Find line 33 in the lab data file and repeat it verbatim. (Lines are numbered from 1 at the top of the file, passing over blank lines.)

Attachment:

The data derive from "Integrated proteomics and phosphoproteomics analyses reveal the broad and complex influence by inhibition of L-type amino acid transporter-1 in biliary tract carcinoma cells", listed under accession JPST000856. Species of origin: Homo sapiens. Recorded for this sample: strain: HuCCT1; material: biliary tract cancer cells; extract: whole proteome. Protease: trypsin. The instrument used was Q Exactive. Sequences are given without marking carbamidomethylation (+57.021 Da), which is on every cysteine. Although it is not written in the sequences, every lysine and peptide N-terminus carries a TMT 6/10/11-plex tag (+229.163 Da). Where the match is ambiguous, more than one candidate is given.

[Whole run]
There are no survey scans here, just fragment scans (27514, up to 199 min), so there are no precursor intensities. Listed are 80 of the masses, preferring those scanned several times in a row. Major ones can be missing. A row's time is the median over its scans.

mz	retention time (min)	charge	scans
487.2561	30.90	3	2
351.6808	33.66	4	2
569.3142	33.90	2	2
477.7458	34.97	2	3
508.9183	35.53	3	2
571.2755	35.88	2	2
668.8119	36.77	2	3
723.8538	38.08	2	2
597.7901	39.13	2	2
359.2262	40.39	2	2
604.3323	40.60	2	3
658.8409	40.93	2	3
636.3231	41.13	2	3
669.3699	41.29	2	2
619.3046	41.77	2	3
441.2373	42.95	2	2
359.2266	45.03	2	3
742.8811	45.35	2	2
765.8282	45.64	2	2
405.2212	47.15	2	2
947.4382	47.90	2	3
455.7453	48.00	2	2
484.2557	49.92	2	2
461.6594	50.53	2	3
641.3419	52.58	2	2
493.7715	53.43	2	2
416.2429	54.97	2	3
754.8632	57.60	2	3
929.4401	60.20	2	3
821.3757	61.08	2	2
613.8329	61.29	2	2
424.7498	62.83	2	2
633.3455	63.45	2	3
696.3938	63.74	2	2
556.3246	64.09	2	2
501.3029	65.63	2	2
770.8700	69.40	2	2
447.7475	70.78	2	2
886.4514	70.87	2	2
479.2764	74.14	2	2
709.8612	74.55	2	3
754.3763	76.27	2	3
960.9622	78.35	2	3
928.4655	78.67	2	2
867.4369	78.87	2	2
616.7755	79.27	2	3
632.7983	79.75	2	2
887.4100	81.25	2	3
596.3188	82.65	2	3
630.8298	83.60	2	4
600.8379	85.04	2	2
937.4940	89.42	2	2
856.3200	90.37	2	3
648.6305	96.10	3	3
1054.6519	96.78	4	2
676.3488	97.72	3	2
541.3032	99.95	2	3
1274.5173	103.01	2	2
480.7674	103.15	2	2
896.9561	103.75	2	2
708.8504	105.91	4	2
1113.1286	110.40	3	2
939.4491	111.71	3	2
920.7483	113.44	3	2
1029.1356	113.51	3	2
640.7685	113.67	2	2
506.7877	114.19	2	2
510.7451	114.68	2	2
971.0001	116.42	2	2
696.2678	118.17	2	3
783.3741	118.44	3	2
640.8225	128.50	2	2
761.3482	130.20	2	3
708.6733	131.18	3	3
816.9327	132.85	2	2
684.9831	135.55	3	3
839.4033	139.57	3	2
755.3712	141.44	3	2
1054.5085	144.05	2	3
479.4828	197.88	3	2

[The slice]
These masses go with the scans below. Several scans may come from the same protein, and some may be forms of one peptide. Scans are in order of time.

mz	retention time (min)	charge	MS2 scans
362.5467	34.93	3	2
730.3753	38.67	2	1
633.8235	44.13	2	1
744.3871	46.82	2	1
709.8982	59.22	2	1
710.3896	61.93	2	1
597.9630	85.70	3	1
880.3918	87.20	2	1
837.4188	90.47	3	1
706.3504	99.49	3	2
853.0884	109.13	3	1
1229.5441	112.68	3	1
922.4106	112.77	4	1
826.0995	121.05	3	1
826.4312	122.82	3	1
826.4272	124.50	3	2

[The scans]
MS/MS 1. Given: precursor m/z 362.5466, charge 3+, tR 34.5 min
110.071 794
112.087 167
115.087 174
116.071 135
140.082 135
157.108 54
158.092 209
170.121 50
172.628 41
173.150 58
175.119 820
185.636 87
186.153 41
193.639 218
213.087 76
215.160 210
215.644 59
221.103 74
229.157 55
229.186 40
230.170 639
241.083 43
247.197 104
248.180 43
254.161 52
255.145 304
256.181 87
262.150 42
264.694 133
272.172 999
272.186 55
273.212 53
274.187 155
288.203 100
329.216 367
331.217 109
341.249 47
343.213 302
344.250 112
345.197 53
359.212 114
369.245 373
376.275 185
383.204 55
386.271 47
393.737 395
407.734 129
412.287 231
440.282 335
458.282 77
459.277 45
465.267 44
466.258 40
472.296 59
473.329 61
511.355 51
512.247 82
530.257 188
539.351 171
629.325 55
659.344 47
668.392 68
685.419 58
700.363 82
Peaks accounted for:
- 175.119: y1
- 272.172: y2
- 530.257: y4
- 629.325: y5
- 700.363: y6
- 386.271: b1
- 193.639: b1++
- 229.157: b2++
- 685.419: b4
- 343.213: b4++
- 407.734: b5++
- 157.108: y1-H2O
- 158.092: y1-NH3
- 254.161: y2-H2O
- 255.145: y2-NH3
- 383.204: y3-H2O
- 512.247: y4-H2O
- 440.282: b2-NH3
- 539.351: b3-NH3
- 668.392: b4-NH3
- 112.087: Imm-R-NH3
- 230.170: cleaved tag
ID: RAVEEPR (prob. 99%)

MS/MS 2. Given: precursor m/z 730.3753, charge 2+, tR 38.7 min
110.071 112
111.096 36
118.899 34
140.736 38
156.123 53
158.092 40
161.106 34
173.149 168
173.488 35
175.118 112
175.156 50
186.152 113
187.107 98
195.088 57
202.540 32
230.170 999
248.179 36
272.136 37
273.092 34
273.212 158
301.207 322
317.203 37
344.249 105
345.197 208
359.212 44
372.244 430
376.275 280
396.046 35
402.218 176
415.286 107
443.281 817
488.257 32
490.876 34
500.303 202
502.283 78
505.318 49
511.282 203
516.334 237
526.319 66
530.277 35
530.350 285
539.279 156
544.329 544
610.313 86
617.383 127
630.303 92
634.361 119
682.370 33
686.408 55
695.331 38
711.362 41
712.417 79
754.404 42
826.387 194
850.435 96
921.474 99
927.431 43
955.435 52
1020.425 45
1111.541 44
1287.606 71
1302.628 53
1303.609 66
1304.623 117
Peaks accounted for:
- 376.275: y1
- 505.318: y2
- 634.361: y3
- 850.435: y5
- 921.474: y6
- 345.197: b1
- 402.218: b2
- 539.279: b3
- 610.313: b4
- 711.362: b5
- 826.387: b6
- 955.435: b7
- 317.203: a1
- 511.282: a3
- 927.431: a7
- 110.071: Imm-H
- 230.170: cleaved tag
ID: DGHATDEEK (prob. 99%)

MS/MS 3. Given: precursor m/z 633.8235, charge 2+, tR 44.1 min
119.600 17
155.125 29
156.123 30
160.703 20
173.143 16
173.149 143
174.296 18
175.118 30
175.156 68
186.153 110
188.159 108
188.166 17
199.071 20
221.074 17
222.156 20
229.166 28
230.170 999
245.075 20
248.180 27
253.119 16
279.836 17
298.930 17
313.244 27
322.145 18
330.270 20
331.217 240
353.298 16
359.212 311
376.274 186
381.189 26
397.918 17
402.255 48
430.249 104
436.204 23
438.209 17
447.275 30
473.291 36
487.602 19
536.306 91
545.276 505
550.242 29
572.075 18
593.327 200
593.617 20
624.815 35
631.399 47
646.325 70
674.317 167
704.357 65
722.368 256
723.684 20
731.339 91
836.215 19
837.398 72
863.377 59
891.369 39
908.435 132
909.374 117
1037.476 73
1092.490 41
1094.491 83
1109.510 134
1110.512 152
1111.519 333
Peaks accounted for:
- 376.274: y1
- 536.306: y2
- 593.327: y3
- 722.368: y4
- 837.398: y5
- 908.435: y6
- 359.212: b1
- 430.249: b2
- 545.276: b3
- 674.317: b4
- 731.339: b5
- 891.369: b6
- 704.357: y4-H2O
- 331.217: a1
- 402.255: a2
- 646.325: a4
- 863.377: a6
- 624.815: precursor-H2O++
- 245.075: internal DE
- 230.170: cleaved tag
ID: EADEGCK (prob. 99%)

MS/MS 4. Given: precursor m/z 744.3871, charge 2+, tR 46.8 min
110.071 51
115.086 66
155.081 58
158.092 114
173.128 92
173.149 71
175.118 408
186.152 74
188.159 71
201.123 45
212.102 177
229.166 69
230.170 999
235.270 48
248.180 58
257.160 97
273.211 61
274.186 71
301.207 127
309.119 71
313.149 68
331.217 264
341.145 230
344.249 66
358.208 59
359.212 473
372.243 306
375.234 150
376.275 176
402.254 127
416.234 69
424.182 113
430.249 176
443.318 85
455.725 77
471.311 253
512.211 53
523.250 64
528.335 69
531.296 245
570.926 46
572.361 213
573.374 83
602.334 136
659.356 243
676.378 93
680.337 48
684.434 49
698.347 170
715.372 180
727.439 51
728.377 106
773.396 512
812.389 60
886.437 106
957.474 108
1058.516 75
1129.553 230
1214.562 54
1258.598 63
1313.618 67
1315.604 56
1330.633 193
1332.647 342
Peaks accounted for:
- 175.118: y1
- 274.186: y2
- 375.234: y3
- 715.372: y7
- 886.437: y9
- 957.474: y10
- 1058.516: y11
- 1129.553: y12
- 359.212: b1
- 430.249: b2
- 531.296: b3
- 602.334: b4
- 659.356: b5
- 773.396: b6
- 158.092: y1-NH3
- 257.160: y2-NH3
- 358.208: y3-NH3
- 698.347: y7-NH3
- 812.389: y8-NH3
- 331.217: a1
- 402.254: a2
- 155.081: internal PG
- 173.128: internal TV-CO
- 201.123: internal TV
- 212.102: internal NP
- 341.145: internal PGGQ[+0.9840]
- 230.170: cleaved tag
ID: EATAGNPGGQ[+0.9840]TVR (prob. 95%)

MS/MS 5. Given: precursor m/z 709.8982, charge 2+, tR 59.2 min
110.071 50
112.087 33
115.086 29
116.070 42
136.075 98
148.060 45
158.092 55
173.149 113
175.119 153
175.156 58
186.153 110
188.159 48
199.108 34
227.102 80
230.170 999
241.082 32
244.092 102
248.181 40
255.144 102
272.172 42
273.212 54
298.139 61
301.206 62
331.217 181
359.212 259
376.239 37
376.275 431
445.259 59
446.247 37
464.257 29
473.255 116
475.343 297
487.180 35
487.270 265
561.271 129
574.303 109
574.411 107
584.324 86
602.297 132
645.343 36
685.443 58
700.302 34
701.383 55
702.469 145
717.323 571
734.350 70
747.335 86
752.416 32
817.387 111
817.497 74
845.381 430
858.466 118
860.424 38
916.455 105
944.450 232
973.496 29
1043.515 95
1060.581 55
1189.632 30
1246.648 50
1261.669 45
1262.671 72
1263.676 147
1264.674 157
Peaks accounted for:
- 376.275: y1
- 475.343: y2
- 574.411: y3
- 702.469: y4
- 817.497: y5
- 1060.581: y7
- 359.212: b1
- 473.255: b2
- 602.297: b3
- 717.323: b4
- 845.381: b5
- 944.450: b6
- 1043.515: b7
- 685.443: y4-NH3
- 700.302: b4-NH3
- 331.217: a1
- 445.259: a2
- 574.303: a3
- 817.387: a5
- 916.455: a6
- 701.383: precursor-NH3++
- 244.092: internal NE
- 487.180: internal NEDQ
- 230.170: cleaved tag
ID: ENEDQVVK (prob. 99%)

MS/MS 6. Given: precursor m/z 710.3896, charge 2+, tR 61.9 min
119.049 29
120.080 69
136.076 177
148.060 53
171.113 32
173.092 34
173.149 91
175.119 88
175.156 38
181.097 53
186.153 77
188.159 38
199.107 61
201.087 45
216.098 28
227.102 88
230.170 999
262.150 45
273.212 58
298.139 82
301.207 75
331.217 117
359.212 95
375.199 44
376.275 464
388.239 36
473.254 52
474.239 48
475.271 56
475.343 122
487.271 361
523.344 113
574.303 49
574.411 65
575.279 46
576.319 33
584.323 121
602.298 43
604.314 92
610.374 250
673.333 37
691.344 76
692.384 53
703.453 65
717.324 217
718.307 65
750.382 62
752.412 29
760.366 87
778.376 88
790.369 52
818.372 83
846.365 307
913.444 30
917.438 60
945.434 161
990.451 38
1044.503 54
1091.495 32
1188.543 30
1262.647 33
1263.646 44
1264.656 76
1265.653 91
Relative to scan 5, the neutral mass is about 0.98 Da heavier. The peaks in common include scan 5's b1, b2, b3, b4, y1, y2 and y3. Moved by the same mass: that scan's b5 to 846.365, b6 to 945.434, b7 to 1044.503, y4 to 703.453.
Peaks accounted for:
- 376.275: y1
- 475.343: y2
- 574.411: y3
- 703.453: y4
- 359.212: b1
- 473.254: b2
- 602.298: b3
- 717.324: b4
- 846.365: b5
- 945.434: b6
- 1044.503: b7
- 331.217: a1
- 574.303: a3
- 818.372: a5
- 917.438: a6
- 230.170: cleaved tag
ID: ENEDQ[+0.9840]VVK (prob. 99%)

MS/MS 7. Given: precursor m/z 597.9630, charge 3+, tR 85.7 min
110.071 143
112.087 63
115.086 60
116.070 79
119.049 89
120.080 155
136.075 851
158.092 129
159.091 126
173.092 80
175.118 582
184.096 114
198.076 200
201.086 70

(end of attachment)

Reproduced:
929.4401	60.20	2	3